R&D 100 Awards Honor NREL Innovations

R&D World magazine presented NREL with four of its annual R&D 100 Awards for research innovations and two Special Recognition Awards.

One of the Special Recognition Awards was for NREL's development of a novel thermoplastic resin system for wind turbine blades, which enables the production of recyclable blades that are stronger, longer, and less expensive to manufacture, increasing energy capture, decreasing energy and transportation costs, and increasing blade reliability. Developed in concert with Arkema Inc., the resin system—coupled with NREL's thermal welding technique—allows many of the materials to be recycled and reused.

NREL Offshore Wind Technology Data Update Shows Big Gains for Offshore Wind

Offshore wind has the potential to be a major source of power for coastal communities in the United States. The "2019 Offshore Wind Technology Data Update," released by NREL on behalf of the U.S. Department of Energy's Wind Energy Technologies Office, indicates big gains in the last year and a promising future for offshore wind both at home and abroad.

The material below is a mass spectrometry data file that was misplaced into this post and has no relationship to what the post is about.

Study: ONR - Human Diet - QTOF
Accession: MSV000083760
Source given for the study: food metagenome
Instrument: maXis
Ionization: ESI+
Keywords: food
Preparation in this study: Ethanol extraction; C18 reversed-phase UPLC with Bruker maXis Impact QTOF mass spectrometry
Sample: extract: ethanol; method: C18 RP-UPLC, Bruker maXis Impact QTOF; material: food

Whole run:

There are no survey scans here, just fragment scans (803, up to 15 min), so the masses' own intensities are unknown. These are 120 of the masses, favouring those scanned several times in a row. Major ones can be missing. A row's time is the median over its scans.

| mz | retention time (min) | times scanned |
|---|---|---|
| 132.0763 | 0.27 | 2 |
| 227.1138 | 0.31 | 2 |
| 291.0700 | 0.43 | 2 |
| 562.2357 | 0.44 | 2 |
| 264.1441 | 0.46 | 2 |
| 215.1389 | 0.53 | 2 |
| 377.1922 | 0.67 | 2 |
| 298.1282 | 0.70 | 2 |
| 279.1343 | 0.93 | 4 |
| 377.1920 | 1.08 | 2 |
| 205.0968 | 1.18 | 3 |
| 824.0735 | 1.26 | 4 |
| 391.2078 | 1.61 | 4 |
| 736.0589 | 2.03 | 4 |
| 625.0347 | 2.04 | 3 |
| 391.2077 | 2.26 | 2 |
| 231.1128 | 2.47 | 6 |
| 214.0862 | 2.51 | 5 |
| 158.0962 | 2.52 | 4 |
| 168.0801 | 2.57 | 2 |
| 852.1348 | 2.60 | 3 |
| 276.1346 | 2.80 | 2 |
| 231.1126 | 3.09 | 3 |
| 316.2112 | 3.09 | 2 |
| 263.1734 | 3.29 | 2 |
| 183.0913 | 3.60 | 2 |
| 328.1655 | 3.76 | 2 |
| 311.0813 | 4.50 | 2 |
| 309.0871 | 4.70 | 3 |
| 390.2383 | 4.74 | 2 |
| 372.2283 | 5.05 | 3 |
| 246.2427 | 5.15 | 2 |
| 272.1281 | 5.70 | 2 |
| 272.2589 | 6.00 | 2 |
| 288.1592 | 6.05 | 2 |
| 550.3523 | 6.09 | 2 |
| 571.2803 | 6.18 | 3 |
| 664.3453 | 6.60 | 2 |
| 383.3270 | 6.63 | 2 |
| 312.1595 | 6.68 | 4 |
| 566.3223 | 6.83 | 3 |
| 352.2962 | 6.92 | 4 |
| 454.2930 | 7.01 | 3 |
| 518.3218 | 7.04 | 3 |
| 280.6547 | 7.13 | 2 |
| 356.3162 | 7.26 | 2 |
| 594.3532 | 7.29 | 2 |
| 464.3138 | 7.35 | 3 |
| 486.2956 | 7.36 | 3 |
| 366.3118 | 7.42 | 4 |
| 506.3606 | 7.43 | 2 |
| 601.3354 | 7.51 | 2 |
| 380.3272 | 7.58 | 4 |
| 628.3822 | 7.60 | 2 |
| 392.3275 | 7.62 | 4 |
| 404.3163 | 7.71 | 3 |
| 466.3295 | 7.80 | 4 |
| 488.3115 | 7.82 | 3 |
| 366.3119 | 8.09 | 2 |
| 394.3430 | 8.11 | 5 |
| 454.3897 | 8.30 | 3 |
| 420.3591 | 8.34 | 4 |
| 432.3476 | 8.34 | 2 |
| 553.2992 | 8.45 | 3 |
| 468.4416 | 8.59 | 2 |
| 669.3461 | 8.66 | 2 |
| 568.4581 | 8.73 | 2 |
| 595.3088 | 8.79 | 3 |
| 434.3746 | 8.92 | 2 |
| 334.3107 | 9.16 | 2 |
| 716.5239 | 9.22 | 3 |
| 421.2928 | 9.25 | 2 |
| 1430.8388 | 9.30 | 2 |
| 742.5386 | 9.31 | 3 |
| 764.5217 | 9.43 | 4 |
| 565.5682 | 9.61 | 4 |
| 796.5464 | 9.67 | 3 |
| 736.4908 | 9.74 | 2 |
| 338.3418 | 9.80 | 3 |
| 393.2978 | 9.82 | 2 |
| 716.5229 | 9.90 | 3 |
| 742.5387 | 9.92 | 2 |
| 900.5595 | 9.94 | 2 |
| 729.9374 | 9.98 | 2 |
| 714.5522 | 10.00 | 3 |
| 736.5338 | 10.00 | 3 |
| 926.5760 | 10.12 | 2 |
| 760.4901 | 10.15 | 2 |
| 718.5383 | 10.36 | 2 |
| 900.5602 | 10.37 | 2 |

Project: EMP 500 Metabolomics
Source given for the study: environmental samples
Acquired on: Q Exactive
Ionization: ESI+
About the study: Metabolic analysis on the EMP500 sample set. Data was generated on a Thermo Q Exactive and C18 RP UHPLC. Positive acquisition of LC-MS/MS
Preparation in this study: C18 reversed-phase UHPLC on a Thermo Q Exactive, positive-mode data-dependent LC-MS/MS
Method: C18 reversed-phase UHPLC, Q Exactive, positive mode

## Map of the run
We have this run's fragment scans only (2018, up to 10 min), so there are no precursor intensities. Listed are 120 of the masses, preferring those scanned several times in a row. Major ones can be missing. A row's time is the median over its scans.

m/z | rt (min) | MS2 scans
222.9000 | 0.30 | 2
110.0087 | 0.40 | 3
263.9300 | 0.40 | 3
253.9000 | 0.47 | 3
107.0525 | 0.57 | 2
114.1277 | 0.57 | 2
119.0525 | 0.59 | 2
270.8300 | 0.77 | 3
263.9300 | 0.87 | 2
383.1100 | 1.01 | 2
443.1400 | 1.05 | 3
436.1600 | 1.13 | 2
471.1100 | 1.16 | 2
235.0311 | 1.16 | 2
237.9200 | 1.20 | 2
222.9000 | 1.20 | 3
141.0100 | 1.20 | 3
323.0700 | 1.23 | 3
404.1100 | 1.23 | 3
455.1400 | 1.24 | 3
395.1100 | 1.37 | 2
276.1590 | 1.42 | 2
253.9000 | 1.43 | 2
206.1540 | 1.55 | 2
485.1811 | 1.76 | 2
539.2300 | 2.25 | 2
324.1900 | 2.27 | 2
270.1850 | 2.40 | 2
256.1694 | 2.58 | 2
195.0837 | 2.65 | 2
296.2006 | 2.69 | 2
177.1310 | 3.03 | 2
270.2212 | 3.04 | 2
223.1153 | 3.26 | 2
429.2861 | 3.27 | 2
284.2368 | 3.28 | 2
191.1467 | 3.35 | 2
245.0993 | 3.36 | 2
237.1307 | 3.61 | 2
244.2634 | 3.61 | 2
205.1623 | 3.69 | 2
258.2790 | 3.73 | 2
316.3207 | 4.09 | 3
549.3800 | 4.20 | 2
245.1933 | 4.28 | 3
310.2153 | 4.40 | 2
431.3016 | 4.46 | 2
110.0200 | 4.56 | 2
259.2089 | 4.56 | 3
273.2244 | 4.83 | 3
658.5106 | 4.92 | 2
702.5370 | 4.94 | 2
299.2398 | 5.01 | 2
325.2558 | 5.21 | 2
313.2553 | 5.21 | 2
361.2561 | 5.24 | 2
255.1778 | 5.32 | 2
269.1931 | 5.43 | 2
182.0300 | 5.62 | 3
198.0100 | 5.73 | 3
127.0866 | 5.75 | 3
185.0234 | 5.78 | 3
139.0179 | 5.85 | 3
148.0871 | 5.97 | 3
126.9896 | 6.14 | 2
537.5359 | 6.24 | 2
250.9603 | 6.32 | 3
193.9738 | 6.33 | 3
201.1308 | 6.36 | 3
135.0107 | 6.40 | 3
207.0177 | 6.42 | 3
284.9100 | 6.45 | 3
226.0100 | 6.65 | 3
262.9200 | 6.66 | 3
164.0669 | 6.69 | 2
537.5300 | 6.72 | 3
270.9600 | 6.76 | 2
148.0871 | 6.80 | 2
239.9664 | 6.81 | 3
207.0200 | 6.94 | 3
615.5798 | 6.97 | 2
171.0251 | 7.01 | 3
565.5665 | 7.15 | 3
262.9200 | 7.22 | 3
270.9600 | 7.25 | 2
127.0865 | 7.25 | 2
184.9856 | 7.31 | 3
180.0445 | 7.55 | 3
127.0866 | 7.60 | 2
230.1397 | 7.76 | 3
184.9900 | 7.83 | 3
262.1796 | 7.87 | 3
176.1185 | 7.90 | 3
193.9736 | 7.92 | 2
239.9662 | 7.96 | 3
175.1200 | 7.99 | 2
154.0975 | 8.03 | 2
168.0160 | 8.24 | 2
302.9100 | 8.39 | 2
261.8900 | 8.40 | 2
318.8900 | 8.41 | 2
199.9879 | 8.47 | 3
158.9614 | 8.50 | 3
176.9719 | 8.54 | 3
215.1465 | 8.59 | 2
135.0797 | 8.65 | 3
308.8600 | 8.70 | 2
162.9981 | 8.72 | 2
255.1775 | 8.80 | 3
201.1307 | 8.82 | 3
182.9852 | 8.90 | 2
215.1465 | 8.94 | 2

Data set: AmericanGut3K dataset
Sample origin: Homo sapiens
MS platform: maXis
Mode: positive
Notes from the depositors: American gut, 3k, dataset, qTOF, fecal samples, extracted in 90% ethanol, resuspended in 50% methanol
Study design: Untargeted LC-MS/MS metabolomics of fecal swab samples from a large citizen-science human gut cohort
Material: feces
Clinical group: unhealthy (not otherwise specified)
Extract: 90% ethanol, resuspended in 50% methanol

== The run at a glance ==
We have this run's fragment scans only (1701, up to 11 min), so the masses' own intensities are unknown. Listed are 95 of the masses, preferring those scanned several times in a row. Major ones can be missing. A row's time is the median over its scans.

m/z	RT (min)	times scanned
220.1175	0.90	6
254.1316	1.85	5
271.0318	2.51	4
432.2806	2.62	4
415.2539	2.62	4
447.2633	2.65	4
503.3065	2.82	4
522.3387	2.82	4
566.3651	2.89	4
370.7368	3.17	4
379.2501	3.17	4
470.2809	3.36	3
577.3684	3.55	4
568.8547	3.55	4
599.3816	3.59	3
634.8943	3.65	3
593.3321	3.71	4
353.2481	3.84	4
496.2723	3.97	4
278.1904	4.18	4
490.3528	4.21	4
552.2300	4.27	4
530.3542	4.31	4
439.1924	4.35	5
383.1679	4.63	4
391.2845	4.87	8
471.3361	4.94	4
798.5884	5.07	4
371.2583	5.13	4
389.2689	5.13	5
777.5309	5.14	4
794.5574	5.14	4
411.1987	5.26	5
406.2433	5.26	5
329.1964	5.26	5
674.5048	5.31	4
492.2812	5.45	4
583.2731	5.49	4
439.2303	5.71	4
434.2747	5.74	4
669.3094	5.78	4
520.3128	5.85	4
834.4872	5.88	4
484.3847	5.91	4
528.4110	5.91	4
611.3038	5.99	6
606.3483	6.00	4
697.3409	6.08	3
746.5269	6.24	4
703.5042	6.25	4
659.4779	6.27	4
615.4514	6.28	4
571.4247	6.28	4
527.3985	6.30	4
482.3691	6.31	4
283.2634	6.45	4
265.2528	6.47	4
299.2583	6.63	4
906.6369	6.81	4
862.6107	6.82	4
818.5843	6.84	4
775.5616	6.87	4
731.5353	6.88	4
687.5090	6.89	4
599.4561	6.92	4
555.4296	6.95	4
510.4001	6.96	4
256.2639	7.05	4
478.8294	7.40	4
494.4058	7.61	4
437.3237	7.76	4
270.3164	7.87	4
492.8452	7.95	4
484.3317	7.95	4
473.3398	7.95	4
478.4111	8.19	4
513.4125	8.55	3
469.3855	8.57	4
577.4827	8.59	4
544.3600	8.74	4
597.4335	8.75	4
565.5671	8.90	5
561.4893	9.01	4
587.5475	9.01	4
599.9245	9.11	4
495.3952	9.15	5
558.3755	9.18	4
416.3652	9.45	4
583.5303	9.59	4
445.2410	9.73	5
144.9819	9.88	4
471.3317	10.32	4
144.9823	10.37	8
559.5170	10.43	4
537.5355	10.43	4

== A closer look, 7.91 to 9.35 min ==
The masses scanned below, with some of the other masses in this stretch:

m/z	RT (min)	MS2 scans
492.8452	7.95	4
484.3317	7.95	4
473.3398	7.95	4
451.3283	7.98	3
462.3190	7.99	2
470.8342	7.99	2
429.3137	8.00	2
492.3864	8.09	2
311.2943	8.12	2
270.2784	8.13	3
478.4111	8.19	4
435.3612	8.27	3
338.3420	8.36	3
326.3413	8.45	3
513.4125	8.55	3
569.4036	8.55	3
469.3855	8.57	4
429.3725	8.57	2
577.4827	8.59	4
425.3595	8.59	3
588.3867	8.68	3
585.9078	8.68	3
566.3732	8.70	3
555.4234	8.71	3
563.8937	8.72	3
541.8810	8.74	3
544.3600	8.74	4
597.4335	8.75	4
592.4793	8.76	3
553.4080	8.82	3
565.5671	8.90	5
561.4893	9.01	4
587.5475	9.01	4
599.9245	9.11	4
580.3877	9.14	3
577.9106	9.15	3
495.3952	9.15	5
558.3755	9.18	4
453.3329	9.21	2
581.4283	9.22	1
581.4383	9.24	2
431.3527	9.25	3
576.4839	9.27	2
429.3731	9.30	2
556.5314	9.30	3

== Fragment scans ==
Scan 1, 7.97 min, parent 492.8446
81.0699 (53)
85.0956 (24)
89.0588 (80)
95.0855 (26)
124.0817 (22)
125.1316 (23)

The U.S. offshore wind project pipeline grew 10% by the end of 2019, whereas global installed offshore wind capacity reached 27,064 megawatts in 2019—a 19% increase from the previous year. Not only that, industry analyst projections indicate that offshore wind costs will continue to decline globally over the next decade, making offshore wind projects more competitive in the electricity markets that need it.

Breakdown of the U.S. Offshore Pipeline

A pie chart showing the offshore wind pipeline in 2018.
A pie chart showing the offshore wind pipeline in 2019.

The U.S. offshore wind project pipeline grew more than 10% between 2018 and 2019. Graphics by NREL

On the Radar

Webinar Series Helps Protect Wildlife

The potential impact on local wildlife is an important consideration when planning and running a wind power plant. NREL and Defenders of Wildlife recently launched Wildlife and Wind Energy: Considerations for Monitoring and Managing Impacts, a series of nine training webinars designed to familiarize attendees with applied techniques for monitoring, permitting, reporting, and researching land-based wind energy and wildlife interactions.

The next webinar in the series, Communicating Results: How to Identify and Produce Robust Monitoring Reports, will be held Oct. 15 from 11:30 a.m. to 1 p.m. MDT. Attendees will learn how the impact of wind energy development on wildlife requires coordination among various stakeholders for monitoring practices and consistency in how data are collected, analyzed, and reported.